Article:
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Danny "Chavez" Williams Gets It

Danny "Chavez" Williams Gets It
by C. L. Cook
As corporations stand bag in hand waiting for governments on both sides of the 49th to deliver tax dollars into their coffers, at least one leader in Canada is calling 'Poor Pilgarlic's' bluff.
 
Newfoundland premier, Danny Williams responded to timber and resource giant, AbitibiBowater's decision to shut down their Grand Falls-Windsor mill throwing hundreds out of work by introducing legislation to reclaim resource rights granted to the operators of the mill.
 
More than a century ago, the Grand Falls mill was the price for access to timber and hydro-electric water resources. After changing owners several times over the decades, AbitibiBowater Inc. bought the mill operation and inherited with it the rights granted the original holder. When AbitibiBowater, who are shutting down many of their mill holdings across North America, announced they would shut down Grand Falls too, Williams wasted no time repatriating the resource leases, saying:
"These resources belong to the people of my province and they're going back to the people of my province."
Imagine that, a government official who remembers the forgotten factor in the democracy equation: The People!
 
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Counting Gulls

Counting Sea Gulls
by Mickey Z.
I
t’s early November. I’m checking my mail when I decide to stand in front of my apartment building for a little air: Astoria, Queens, New York City, USA air. I notice five sea gulls flying overhead—north to south—well above the buildings, asphalt, and internal combustion engines. No more than a few seconds later, another eight gulls pass so I decide to count. Why not? In no time, I’m over 50.
 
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To my right, in the beautifully symmetrical little tree that graces my block, the sparrows are chirping up a storm. Proud parents zip in and out of the branches—still covered with green leaves—to feed their young. The result is a symphony of cheeps, peeps, and tweets.
 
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Ready to Make Nice?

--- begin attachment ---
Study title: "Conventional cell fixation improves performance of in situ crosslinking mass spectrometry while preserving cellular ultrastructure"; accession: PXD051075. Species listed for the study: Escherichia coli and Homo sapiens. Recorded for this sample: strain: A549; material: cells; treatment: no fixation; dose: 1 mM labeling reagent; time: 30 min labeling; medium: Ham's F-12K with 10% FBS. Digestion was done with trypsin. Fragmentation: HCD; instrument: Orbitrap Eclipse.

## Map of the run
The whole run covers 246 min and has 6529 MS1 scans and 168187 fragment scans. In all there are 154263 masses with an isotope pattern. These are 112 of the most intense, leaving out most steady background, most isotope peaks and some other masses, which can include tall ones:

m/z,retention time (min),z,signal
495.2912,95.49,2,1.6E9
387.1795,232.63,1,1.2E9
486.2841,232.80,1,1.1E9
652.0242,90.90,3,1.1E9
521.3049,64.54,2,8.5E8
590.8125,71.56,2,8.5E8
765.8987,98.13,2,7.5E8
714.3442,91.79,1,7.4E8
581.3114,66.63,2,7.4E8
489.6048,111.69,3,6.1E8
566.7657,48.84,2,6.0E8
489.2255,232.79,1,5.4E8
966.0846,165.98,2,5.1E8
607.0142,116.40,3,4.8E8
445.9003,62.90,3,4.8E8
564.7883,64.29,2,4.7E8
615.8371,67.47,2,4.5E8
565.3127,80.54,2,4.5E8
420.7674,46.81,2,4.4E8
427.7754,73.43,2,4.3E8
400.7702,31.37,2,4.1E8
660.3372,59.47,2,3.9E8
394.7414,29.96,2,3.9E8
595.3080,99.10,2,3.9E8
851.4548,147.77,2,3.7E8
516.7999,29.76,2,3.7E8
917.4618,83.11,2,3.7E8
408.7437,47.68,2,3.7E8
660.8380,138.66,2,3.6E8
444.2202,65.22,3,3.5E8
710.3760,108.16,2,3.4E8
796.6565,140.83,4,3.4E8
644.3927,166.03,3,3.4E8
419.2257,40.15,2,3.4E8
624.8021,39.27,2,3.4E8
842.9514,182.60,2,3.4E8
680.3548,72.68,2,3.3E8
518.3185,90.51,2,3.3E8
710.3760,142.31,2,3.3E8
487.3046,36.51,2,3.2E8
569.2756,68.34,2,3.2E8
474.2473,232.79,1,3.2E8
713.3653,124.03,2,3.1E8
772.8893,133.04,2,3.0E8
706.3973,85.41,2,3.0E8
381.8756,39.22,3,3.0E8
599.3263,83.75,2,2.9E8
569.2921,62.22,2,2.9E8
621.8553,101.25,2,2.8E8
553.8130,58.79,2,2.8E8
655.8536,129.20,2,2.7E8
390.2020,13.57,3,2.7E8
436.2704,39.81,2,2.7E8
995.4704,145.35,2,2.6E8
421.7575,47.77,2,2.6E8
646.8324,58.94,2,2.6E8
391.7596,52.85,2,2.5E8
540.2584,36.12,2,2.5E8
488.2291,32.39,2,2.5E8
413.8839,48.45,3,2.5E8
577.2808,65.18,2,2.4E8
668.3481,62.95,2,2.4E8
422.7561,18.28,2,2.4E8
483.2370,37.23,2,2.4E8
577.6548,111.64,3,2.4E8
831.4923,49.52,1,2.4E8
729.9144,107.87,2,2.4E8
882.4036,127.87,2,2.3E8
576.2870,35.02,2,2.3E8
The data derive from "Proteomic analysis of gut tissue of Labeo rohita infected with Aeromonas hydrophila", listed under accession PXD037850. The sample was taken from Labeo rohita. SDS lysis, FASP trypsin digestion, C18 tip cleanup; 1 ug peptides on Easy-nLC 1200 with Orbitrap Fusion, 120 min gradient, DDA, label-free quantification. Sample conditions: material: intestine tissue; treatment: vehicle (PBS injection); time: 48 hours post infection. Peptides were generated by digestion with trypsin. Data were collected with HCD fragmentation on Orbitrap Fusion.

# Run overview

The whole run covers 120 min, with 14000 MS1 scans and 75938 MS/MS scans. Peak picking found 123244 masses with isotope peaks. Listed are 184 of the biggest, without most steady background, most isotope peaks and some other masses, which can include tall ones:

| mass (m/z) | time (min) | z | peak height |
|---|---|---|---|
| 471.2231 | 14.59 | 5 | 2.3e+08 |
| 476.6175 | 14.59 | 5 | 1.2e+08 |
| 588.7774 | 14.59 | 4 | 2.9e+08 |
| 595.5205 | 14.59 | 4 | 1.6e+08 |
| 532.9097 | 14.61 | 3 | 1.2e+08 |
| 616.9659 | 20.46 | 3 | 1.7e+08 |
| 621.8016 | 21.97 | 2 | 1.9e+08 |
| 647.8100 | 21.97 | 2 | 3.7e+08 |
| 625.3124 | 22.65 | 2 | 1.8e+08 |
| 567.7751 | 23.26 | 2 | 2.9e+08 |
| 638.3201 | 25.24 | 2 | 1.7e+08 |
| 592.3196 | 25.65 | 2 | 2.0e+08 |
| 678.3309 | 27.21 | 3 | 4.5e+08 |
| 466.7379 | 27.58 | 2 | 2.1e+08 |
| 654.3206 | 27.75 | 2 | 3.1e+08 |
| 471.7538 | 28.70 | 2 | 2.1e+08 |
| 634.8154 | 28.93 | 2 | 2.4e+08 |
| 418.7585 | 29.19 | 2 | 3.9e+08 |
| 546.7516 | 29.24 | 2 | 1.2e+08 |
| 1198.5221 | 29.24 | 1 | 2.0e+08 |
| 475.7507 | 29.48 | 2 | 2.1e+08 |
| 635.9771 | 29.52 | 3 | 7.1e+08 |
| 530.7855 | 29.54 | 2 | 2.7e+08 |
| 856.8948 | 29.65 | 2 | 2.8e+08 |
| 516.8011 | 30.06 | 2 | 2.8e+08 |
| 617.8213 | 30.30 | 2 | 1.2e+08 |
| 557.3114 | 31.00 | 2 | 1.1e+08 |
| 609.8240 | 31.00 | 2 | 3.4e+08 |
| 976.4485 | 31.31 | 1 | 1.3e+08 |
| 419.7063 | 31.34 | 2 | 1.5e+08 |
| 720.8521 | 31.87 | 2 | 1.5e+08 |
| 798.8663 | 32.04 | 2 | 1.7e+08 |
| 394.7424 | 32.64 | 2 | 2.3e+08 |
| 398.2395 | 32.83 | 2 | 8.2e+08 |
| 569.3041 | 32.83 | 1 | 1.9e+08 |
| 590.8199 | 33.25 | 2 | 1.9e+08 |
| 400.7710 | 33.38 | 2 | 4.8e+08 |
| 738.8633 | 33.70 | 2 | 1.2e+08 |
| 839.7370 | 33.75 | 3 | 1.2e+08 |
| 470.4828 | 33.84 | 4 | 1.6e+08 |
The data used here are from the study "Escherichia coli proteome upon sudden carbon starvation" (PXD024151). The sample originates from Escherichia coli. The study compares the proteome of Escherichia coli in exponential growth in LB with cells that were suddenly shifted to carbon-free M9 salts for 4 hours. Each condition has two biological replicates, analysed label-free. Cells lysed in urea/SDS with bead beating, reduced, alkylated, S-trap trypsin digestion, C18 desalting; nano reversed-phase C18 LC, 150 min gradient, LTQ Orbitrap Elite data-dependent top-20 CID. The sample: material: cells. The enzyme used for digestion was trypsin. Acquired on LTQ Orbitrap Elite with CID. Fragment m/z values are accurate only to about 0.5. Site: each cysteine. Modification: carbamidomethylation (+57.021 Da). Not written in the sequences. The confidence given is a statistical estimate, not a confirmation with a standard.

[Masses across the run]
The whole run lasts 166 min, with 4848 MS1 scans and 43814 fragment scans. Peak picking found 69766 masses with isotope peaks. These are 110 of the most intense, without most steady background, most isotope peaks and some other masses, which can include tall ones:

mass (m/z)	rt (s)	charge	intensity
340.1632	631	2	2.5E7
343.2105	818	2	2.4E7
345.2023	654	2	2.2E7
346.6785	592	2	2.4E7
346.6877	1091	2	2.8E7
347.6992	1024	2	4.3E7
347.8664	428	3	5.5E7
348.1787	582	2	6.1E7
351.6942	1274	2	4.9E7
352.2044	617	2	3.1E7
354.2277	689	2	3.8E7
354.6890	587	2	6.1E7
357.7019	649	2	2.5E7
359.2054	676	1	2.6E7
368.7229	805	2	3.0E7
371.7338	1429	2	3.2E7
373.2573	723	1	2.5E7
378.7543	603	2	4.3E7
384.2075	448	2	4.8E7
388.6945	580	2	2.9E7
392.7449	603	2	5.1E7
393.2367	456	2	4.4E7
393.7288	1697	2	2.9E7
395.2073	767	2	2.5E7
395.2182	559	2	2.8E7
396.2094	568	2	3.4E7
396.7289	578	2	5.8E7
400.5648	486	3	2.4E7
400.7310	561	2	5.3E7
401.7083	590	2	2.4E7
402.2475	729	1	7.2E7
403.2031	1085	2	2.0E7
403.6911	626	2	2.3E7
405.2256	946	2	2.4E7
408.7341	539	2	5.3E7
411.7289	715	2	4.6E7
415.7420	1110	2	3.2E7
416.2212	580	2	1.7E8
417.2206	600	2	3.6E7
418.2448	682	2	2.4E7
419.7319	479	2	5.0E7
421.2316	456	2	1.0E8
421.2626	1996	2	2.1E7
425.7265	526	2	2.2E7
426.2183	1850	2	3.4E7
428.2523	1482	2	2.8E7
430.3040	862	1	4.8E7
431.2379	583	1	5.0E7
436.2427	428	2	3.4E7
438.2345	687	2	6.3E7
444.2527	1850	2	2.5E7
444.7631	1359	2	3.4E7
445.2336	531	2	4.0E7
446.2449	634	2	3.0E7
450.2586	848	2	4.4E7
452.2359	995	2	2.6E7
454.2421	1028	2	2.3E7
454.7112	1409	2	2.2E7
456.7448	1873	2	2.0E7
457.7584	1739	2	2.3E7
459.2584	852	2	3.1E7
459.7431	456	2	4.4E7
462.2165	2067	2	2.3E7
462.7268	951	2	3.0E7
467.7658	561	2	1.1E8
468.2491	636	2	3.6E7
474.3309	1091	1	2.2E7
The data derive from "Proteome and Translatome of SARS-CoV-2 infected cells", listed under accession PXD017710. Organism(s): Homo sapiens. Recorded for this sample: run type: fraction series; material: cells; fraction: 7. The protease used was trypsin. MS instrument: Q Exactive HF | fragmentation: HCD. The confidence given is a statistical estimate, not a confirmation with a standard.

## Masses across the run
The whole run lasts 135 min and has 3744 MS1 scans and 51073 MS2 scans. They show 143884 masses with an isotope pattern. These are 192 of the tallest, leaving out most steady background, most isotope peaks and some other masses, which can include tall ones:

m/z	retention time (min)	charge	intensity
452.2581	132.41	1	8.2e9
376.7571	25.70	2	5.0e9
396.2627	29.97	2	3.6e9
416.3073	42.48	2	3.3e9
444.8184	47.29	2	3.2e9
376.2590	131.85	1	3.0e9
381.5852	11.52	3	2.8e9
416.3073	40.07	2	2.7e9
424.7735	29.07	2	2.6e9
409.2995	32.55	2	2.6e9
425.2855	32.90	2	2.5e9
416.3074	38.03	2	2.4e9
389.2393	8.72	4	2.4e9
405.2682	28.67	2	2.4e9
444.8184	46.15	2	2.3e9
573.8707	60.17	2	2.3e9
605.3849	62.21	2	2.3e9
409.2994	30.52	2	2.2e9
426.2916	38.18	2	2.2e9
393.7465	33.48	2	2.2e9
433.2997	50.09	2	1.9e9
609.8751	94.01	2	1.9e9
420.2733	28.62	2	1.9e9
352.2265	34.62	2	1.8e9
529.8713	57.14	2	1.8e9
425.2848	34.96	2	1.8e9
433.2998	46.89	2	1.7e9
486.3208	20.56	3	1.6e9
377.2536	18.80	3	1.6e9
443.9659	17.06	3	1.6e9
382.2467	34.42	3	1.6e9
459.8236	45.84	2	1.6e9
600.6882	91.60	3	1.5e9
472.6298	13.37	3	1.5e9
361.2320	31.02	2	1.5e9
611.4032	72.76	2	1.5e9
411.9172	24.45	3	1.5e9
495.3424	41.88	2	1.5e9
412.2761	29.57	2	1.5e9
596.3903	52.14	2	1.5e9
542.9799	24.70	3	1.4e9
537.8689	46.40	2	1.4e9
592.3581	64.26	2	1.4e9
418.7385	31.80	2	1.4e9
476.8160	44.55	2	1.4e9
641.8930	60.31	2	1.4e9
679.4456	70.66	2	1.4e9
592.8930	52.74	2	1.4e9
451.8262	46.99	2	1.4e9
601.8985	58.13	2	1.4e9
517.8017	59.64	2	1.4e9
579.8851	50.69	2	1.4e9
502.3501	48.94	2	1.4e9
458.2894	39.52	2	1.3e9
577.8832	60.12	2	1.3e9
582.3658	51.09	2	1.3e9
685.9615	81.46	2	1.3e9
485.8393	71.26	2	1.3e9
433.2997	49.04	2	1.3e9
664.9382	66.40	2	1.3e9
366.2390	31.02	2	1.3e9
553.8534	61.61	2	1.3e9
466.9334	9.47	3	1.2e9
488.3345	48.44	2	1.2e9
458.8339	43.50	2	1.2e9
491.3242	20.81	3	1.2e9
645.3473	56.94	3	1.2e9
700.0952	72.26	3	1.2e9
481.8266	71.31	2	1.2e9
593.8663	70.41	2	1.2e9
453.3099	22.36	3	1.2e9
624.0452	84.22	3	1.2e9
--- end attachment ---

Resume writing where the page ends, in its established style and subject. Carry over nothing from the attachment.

The Hypocrisy of "Happy Holidays"
by Shelley Bluejay Pierce
O
ver many years, I have dealt with intense sadness, confusion and dismay about the “Happy Holidays” commentary that intrudes upon every waking moment in the U.S. culture.  The “happy” comments begin right before Thanksgiving and continue on until after New Year’s Day.  Our lives are assaulted in every form imaginable as the celebratory events unfold and the mass marketing of every trinket, widget and wonder-toy bombards us.
 
I am not writing this to wage war upon religions and their choices. I am not writing this to discuss the pros and cons of using “Happy Holidays” vs. “Merry Christmas” either, though that topic has certainly garnered a great deal of controversy in the main stream media lately. Quite simply, I am stating my own opinions about the use of this “Happy….” preface to an extended holiday season that causes a period of deep mourning in the Native culture.
 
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It's the Economists, Stupid!

Theory vs. Reality: Why Market Absolutism Fails
by Ernest Partridge
T
he collapse of market fundamentalism in economies everywhere is putting the Chicago School theology on trial. Its big lie has been exposed by facts on two levels. The Chicago Boys' claim that helping the rich will also help the poor is not only exposed as not true, it turns out that market fundamentalism hurts not only the poor and the powerless; it hurts everyone, rich and poor, albeit in different ways... The fruits of Friedman test are in - and they are all rotten."